Have you ever noticed what a common sight it is to see someone standing in the oral care aisle at the drug store just staring at the rows upon rows of mouthwash? The sheer number of choices we have in a single store can be mind-boggling. And that doesn’t even take into account the various brands and formulations sold online.
As if the choice isn’t difficult enough, we add on top of the large number of options several prevalent myths regarding what mouthwash can and cannot do. This article will deconstruct those myths and help you choose the right mouthwash for your specific needs.
The following are statements we hear from patients that are NOT true. It’s important to understand the true purpose of mouthwash and its various ingredients and use it correctly for your unique dental needs.
Myth #1: Mouthwash can substitute for brushing and flossing.
Mouthwash may loosen plaque, but it does not remove it from the teeth. There are some types of mouthwash that contain ingredients to fight the bacteria that cause cavities and gum disease, but they do not physically remove plaque from the teeth. In dentistry, we call it mechanical removal because some type of instrument (in your case, toothbrush bristles and floss) has to physically touch the plaque to remove it from teeth.
Myth #2: If it burns, it’s working!
Many people think the harsh, stinging, burning sensation of some popular mouthwashes is actually a good thing. We disagree.
Mouthwash should not hurt. Many people suffer from issues with dry mouth or soft tissue disorders that can make then more sensitive to the harsh chemicals (mainly the essential oils thymol, menthol, and eucalyptol) in many mouthwashes.
Myth #3: All mouthwash is equal.
They are actually quite different. There are mouthrinses aimed at very different areas of oral health. Some focus on fighting cavities, while others work to break down the smelly sulfur compounds of bad breath. This is why using any ol’ mouthwash is not the best tactic. Read the rest of this article to find out which mouthwash would be best for your specific needs.
Myth #4: Whitening mouthwash will whiten your teeth.
We hate to break it to you, but swishing a mouthwash (even one with the “right” ingredient) will not whiten your teeth. Most “whitening” mouthwashes contain hydrogen peroxide as an active ingredient. This peroxide will not harm you and actually does provide some minor anti-inflammatory action. We often recommend it when someone is fighting persistent gingivitis, with red, puffy, bleeding gums. It has its uses. It’s just that whitening isn’t one of them.
Myth #5: Mouthwash will cure your bad breath.
Mouthwash can fight your bad breath, but it’s not likely to be a complete cure. Unfortunately, we see people using harsh chemical mouthwashes as a “quick fix” right before a date or an interview. These strong scents and flavorings only serve to mask the underlying odor. Curing bad breath will require consistent dental care, treatment of any dental disease, and possibly even medical treatment if the source is not in your mouth.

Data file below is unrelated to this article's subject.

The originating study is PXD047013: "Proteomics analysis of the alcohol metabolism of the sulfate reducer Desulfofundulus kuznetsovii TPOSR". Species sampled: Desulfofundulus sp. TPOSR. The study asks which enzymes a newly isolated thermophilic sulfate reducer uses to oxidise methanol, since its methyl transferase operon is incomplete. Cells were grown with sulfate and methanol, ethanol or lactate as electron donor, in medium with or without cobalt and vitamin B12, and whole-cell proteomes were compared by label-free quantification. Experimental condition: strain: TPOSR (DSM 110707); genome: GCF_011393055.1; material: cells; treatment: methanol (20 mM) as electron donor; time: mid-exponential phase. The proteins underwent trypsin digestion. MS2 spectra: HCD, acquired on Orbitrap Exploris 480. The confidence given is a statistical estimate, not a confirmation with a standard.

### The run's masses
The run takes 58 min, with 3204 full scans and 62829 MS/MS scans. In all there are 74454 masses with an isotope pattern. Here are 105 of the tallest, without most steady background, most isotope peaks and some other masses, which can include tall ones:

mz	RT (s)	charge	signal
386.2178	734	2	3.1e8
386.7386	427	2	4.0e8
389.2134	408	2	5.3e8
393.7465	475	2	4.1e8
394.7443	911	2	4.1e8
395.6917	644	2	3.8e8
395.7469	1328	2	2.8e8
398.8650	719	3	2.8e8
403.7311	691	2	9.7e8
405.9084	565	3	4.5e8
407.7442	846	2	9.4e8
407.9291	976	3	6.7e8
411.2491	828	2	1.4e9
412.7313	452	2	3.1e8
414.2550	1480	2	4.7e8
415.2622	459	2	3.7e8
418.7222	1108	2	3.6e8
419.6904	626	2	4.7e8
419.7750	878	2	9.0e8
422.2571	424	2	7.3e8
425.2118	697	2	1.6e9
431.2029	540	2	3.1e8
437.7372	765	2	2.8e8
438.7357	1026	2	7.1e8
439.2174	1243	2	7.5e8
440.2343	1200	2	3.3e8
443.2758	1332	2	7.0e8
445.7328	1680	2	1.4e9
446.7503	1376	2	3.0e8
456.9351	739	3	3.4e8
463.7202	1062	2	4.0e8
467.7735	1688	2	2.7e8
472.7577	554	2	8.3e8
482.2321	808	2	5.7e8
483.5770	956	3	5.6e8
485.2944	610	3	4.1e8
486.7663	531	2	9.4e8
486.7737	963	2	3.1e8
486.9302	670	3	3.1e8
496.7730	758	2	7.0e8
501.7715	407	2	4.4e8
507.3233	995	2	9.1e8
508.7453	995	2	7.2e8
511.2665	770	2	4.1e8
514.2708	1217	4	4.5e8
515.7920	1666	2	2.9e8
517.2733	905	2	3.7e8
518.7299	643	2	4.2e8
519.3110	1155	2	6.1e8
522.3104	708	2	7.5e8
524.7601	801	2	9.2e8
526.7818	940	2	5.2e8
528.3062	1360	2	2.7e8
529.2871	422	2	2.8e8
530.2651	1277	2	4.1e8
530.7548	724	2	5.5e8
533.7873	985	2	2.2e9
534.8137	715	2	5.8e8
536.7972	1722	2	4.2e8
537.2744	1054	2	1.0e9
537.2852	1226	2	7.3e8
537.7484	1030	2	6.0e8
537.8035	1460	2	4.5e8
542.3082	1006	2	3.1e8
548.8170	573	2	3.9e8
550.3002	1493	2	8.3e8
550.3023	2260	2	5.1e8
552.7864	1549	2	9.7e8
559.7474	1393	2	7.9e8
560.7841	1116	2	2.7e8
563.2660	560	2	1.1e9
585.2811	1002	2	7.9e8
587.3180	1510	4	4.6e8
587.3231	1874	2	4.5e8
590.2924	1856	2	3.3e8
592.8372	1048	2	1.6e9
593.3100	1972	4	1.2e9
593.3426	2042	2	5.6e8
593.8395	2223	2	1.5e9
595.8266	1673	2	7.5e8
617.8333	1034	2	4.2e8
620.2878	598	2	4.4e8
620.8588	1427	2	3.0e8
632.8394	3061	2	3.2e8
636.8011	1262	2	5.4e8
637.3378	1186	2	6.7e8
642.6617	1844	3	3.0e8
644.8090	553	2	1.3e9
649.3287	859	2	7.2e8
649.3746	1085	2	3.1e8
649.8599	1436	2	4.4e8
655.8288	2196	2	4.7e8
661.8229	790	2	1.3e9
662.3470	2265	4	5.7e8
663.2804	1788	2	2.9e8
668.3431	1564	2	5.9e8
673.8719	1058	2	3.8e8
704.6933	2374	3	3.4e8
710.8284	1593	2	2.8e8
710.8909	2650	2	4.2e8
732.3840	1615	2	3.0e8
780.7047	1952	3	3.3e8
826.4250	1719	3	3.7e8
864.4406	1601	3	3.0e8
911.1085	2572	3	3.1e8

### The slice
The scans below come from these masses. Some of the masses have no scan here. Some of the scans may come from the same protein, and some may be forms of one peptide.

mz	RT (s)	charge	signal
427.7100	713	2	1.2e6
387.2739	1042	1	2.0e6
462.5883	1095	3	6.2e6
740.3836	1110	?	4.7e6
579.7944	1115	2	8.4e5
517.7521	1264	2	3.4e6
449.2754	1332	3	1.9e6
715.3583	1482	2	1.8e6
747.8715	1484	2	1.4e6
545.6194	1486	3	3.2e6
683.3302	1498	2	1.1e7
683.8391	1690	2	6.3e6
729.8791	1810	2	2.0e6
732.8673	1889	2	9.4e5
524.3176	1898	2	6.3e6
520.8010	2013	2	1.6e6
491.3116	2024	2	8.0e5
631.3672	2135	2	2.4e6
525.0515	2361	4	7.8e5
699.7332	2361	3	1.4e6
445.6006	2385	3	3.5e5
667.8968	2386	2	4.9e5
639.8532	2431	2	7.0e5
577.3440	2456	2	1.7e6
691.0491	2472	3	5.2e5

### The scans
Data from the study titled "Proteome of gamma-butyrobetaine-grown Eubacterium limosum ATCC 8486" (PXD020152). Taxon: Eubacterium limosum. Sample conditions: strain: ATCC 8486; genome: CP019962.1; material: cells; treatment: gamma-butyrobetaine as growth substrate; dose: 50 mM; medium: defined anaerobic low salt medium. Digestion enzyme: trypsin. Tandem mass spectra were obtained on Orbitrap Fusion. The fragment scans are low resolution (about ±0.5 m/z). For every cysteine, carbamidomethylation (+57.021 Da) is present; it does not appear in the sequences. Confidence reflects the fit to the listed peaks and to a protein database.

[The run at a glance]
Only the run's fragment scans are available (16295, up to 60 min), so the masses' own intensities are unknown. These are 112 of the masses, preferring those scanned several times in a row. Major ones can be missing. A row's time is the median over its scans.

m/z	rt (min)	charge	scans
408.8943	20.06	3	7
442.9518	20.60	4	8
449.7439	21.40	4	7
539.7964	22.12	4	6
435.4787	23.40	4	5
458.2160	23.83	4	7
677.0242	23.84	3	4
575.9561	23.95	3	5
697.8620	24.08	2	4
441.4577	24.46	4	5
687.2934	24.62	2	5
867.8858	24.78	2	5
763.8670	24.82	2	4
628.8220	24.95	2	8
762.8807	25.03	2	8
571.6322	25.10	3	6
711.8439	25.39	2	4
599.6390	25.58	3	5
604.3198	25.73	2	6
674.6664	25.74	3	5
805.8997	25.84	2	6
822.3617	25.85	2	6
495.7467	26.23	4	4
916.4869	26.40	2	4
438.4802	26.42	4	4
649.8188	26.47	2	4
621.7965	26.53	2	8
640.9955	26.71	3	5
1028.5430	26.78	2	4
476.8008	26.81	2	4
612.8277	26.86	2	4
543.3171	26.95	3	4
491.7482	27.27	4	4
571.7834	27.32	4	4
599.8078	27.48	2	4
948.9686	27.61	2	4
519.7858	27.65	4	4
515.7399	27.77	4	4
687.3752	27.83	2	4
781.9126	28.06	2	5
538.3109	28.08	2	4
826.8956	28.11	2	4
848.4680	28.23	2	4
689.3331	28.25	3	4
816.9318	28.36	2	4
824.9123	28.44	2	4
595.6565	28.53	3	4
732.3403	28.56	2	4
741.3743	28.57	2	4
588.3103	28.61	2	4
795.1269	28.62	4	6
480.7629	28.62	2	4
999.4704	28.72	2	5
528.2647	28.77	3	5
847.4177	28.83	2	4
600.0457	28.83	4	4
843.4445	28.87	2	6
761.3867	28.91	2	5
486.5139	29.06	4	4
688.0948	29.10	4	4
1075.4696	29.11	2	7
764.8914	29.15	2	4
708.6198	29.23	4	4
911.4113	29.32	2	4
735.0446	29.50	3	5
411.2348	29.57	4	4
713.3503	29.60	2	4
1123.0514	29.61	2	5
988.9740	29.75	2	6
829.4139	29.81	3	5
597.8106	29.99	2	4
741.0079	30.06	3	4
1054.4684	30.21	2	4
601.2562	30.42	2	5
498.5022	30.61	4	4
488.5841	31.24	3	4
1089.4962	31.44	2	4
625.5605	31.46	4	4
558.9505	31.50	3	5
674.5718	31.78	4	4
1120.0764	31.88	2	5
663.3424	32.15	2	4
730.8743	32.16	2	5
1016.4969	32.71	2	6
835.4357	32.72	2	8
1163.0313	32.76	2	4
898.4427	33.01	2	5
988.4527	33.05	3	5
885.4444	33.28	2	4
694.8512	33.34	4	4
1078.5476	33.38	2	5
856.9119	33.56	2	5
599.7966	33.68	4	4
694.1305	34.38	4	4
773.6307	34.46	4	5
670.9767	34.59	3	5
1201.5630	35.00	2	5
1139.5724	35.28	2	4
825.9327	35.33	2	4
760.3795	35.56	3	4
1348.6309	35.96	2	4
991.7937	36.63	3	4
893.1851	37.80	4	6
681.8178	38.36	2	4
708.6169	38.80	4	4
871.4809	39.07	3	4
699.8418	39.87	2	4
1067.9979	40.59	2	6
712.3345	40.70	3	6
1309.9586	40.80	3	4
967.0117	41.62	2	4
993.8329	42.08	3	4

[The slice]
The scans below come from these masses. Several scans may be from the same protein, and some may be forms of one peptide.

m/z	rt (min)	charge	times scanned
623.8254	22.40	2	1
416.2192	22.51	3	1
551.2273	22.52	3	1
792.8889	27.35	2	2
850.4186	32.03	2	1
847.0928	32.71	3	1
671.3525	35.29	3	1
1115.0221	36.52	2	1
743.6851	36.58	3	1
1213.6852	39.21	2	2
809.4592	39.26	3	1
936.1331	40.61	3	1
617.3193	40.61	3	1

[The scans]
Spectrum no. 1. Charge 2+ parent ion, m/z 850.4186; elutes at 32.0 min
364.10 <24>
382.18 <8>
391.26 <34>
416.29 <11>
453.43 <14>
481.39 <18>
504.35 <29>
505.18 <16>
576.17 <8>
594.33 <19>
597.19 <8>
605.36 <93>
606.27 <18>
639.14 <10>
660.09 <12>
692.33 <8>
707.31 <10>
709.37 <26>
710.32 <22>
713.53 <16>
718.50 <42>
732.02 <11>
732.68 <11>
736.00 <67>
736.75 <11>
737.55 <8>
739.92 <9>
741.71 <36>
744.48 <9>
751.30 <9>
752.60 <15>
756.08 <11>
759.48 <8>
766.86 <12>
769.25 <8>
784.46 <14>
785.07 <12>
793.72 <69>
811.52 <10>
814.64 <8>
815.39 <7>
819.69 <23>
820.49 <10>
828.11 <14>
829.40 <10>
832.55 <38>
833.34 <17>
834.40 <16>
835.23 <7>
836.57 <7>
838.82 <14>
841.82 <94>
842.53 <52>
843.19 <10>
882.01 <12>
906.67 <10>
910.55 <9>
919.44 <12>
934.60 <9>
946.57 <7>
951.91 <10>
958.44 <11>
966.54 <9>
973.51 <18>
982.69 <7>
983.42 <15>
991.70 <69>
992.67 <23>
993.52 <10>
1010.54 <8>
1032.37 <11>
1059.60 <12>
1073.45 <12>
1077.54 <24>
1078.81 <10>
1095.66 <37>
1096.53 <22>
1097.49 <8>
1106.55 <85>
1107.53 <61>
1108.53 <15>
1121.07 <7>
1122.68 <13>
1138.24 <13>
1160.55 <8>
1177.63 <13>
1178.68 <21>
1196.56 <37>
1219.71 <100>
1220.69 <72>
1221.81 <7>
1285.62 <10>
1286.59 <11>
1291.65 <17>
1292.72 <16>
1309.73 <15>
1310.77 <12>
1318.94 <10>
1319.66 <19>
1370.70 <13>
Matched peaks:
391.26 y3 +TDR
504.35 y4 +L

What’s Your Goal?
Is your goal to have a healthy mouth? To fight cavities? To moisturize a dry mouth? If you are not sure what your goal is, the best thing to do is discuss it with your dentist. Your dentist knows in what specific areas of risk you fall.
As we noted above, if your goal is teeth whitening, skip the mouthwash, and talk to your dentist about professional teeth whitening. If you have no specific problems, and your goal is just to maintain a healthy mouth, then you are safe to use a generic, alcohol-free mouthwash.
If you have a high risk for getting new cavities, you should use a mouthwash containing fluoride. Fluoride strengthens enamel and fights the attacks of acid-producing bacteria. When using a fluoride mouthrinse, it is most effective when you use it last. Brush and floss your teeth first. Then rinse with the fluoride mouthwash for at least one minute. After spitting the mouthwash out, do not rinse your mouth with water. Instead, go straight to bed so that the fluoride stays on your teeth while you sleep.
Fight Gum Disease
When it comes to fighting gum disease, you should use a mouthwash that claims to be antiseptic. This means it is fighting and possibly killing bacteria. If you have tenderness in the gums, a whitening mouthwash can reduce the inflammation and make brushing and flossing more comfortable. Many dentists prescribe a specific antibiotic rinse for the treatment of gum disease. It is important to follow the instructions closely and only use for the prescribed amount of time. Using prescription mouthwash, like Chlorhexidine, for too long can lead to unpleasant side effects and actually worsen the gum disease.
Manage Dry Mouth
Patients with dry mouth must, repeat MUST, use only alcohol-free mouthwash. Alcohol is a drying agent, and it will leave the inside of the mouth feeling worse than before the rinse. Alcohol does not function to fight cavities or gum disease; it is simply the solvent or “carrier” liquid for the other active ingredients. If your mouth is severely dry, we recommend the Biotene brand line of oral care products including their mouthwash. It is mild, with no irritating harsh chemicals, and lubricating for dry tissues.
Soothe Painful Ulcers and Sores
When you have canker sores or fever blisters, a mouthwash can aggravate or alleviate. Colgate brand makes a wonderful mouthwash that soothes painful mouth sores called Peroxyl. It is available over-the-counter and relieves the pain of aphthous ulcers and other mouth sores. It is even good for injuries like bitten lips or tongue.
More Questions about Mouthwash?
Call today to schedule a consultation. As we noted earlier, the most important thing is using the correct mouthwash for your specific needs and goals. If you are not sure what those are, let us help you by first assessing your areas of risk and then recommending the best mouthwash to fight those risk factors.